aNewDomain — As the first mass market car, Henry Ford’s 1908 Model T was competition-free for years after its release. The same was true for Tesla’s Model S. But its new $35,000 Model 3 won’t be so lucky. Like Ford’s Model A, it’ll have competition from all sides. Virtually every auto manufacturer is introducing an electric or hybrid vehicle, from the low-cost Chevrolet Bolt to Volvo’s 2019 models, all of which will be either hybrids or fully electric.
What you’ll learn: Because of legislation passed by the N.C. General Assembly in July 2016, startups in North Carolina can now raise up to $2 million from average investors using their own web site or a registered funding portal. A further simplified option, called the Local Public Offering (LPO), permits raising up to $250,000 without use of a web site. Think of this as a friends-and-family round except now any North Carolina resident can back an offering.
Chef Khan Kogure of Izakaya Rintaro, San Francisco, CA brings Japanese gastropub fare to Asheville on Sunday July 30th! The event will be a follow up to April’s sold out izakaya-style pop up Sunday Supper at Patrick O’Cain’s Gan Shan Station. Izakayas in Japan are small, informal restaurants where people gather after work for drinking and small plates, often shared at a table, similar in concept to tapas.
Muck Rack makes it simple to find people, tweets, or articles that mention any name, keyword, company, hashtag etc. We've compiled this guide to help you make the most of your search.
Selecting a term
Start searching tweets, articles from media outlets, articles mentioned in tweets, journalists'
names, titles and bios with some suggested searches:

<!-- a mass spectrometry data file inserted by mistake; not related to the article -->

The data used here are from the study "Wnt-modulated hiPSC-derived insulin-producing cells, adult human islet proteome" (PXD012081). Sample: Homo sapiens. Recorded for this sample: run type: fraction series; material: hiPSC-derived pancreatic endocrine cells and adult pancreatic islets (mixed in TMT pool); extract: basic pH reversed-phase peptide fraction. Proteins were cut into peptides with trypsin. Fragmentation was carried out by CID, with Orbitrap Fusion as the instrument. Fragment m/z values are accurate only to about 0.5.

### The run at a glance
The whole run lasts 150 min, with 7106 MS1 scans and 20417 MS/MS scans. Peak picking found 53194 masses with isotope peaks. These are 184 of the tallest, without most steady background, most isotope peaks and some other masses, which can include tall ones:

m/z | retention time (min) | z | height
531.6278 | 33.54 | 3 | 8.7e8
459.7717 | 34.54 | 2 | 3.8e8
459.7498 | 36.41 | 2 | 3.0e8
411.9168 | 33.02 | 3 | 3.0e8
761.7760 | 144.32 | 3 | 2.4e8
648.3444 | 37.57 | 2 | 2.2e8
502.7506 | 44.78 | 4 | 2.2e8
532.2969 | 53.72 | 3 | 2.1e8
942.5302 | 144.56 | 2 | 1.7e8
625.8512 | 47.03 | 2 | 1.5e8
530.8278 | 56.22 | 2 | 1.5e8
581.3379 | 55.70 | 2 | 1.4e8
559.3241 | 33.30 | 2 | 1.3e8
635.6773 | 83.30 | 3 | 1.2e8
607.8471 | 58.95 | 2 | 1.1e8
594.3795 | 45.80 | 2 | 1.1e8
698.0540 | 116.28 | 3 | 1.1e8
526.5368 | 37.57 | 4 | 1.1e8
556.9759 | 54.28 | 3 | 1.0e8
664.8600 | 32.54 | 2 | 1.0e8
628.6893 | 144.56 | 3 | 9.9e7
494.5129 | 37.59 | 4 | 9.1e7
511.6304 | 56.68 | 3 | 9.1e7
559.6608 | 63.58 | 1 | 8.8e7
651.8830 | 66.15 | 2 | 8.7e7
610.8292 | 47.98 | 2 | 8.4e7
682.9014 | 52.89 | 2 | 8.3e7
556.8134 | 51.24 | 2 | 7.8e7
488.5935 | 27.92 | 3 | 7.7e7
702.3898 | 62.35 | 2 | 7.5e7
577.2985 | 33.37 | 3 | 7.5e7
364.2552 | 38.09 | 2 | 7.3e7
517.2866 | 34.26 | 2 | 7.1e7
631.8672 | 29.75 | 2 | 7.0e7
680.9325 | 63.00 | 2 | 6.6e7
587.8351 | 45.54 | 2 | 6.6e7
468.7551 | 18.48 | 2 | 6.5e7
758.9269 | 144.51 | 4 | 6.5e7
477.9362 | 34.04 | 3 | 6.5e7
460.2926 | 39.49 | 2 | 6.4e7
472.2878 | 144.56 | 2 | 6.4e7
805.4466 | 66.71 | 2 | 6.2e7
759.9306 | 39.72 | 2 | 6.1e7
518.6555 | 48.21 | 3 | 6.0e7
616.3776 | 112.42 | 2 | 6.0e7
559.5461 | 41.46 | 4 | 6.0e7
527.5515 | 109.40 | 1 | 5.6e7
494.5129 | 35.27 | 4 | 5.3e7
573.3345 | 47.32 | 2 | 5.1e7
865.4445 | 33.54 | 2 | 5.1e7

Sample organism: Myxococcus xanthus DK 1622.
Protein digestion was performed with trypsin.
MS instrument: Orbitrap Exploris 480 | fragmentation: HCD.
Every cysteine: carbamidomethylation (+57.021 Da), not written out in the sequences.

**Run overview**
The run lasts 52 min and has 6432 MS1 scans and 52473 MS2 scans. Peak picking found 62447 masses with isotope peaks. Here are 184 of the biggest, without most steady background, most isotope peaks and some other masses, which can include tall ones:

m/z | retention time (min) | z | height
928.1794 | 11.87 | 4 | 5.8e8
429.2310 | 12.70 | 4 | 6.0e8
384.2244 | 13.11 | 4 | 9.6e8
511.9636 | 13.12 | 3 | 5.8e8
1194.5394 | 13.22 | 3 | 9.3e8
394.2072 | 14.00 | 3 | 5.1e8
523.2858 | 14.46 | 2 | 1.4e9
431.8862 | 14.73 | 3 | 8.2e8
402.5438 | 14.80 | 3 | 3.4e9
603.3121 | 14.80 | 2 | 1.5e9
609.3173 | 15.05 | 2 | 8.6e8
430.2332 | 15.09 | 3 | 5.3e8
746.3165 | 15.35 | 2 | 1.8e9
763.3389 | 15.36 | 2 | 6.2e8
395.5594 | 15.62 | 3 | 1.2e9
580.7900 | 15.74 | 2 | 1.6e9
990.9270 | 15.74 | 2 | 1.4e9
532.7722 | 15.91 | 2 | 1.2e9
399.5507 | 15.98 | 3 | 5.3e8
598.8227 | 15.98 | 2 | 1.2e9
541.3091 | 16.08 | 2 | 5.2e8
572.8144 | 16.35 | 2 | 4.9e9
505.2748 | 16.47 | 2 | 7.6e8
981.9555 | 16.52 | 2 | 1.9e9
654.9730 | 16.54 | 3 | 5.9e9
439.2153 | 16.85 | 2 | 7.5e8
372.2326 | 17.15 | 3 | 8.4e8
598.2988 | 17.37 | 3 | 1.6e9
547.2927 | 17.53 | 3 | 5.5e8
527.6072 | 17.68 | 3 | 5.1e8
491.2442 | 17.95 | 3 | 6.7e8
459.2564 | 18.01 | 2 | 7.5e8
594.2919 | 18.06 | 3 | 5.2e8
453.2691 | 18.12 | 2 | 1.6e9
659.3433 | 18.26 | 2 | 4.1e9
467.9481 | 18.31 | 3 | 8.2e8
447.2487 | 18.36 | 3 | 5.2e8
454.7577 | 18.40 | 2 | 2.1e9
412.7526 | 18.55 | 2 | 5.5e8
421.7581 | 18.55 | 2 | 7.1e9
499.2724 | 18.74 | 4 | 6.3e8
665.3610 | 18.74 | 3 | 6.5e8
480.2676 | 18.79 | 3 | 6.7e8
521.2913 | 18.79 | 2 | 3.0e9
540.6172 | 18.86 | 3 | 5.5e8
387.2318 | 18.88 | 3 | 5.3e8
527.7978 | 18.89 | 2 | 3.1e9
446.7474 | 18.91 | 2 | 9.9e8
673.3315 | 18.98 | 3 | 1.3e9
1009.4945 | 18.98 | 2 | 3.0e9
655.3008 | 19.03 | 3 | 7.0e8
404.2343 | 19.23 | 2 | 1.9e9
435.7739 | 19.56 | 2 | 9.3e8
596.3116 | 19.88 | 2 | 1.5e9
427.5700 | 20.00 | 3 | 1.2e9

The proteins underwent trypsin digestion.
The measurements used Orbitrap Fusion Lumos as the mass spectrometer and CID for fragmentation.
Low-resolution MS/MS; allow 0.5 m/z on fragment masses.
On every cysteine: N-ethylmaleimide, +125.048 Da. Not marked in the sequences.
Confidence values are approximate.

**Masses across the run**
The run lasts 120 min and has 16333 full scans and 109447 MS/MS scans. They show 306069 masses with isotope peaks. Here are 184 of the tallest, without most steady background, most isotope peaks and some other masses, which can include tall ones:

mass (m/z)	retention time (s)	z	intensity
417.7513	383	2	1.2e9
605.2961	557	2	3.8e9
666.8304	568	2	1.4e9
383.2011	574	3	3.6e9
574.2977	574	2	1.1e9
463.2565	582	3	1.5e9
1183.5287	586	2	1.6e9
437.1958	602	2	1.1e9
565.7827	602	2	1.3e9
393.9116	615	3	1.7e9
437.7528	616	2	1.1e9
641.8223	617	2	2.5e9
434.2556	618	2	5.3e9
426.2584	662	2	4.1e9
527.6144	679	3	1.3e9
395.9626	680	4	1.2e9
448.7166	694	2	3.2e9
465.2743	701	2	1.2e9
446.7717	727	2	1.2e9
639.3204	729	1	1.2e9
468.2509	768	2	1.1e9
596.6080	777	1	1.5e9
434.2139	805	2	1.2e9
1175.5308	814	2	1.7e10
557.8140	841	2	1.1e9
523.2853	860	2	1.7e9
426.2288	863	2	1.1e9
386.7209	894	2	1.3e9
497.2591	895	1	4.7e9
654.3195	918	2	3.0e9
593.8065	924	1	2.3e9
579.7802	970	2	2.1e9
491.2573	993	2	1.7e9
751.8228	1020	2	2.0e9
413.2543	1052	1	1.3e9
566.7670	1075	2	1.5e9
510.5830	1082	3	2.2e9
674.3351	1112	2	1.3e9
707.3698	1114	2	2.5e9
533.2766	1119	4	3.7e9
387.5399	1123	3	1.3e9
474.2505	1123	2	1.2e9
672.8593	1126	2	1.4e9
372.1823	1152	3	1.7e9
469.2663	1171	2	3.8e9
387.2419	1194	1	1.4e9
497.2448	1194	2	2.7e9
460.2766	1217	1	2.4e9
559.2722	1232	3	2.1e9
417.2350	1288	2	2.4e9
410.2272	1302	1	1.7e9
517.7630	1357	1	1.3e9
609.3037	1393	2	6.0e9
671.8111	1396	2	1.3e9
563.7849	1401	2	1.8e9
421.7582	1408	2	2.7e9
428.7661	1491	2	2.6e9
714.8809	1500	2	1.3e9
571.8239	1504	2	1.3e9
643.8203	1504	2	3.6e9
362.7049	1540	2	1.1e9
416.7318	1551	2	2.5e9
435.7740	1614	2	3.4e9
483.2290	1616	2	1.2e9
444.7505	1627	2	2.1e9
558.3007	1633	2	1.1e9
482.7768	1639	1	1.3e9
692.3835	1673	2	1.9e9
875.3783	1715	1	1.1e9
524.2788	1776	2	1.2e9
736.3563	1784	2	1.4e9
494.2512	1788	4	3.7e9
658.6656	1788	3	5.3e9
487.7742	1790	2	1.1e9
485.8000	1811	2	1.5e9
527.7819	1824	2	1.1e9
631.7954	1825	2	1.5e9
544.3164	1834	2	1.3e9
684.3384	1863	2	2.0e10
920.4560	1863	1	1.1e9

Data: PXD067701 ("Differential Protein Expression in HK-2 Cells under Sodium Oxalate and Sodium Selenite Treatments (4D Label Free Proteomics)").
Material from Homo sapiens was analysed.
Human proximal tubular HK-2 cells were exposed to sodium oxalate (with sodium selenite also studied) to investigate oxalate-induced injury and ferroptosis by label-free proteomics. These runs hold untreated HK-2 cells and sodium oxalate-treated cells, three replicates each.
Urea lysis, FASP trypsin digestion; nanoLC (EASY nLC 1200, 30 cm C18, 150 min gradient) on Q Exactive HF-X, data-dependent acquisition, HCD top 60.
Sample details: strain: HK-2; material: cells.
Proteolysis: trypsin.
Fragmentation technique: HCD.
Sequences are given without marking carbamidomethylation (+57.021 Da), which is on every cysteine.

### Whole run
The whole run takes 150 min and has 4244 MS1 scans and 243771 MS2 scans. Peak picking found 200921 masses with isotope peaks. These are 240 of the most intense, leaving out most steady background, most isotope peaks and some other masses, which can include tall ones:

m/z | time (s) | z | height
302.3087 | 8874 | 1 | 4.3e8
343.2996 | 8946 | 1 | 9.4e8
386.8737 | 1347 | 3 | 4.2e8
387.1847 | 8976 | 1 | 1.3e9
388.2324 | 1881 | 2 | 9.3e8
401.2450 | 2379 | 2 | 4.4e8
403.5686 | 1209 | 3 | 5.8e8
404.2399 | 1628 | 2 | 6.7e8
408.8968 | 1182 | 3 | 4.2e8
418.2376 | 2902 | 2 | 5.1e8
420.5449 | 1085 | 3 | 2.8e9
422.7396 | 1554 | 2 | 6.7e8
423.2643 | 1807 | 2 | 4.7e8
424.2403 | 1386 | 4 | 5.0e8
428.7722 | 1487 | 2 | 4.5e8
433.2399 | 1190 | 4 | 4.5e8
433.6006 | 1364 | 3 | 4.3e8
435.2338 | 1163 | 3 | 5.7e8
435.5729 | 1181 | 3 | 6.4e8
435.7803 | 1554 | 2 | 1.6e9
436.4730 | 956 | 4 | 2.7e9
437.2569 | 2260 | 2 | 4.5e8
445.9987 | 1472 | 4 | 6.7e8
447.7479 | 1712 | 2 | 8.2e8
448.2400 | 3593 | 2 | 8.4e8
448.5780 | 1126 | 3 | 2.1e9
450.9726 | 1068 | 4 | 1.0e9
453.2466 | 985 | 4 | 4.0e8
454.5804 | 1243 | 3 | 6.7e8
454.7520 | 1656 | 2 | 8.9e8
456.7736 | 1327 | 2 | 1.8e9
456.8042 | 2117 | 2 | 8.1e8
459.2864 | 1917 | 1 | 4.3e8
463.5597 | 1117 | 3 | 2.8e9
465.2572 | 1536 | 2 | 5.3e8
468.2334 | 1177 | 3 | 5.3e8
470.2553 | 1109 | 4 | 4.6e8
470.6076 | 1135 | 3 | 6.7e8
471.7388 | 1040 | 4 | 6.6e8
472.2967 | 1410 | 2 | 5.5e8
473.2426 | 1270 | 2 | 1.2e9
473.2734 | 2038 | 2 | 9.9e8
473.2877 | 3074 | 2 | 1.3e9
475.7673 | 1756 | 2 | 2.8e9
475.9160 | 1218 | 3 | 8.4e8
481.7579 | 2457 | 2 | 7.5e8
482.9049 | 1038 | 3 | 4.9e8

Companies or Topics (e.g. iPhone, Microsoft)
Phrases (e.g. "cloud computing") — use quotes to keep the terms together
Twitter handles (e.g. @username) — returns those who have mentioned or replied to
Names (e.g. "David Pogue")
Hashtags (e.g. #sxsw, #london2012)
Bio details (e.g. vegan, Olympics, father)
Muck Rack's Advanced Search allows for many boolean operators.
Find results that mention multiple specified terms, use AND or
+. For example, ensure each result contains both Elon Musk and Mark Zuckerberg by
searching Obama AND Romney or Obama + Romney.
Use the operators OR or , to broaden your search when you'd like either of
multiple terms to appear in results. (This is the default behavior of our search when no operators
are used.) For example, search for democrat OR republican to find results that refer to
Democrats and/or Republicans.
Use NOT or - to subtract results from your search. For
example, searching Disney will yield results about the Walt Disney Company as well as Walt Disney
World Resort. To exclude mentions of Disney World, search for Disney -World or Disney
When using one of these operators with a phrase, enclose it in quotation marks. For example, you can
find results about smartphones excluding Apple's iPhone 4S by searching smartphone -"iPhone
Exact case matching or punctuation
If you're searching for a brand name or keyword that relies on specific punctuation marks or capitalization, you can
find results that match your exact query by adding matchcase: before the keyword you're searching for, like matchcase:E*TRADE .
Use parentheses to separate multiple
boolean phrases. For example, to find journalists talking about having fun in Disney World or
Disneyland, search for ("disney world" OR disneyland) AND fun.
An asterisk can be used to search for any variation of a root word truncated by the asterisk. For example, searching for admin* will return results for administrator, administration, administer, administered, etc.
A near operator is an AND operator where you can control the distance between the words. You can vary the distance the near operation uses by adding a forward slash and number (between 0-99) such as strawberries NEAR/10 "whipped cream", which means the strawberries must exist within 10 words of "whipped cream".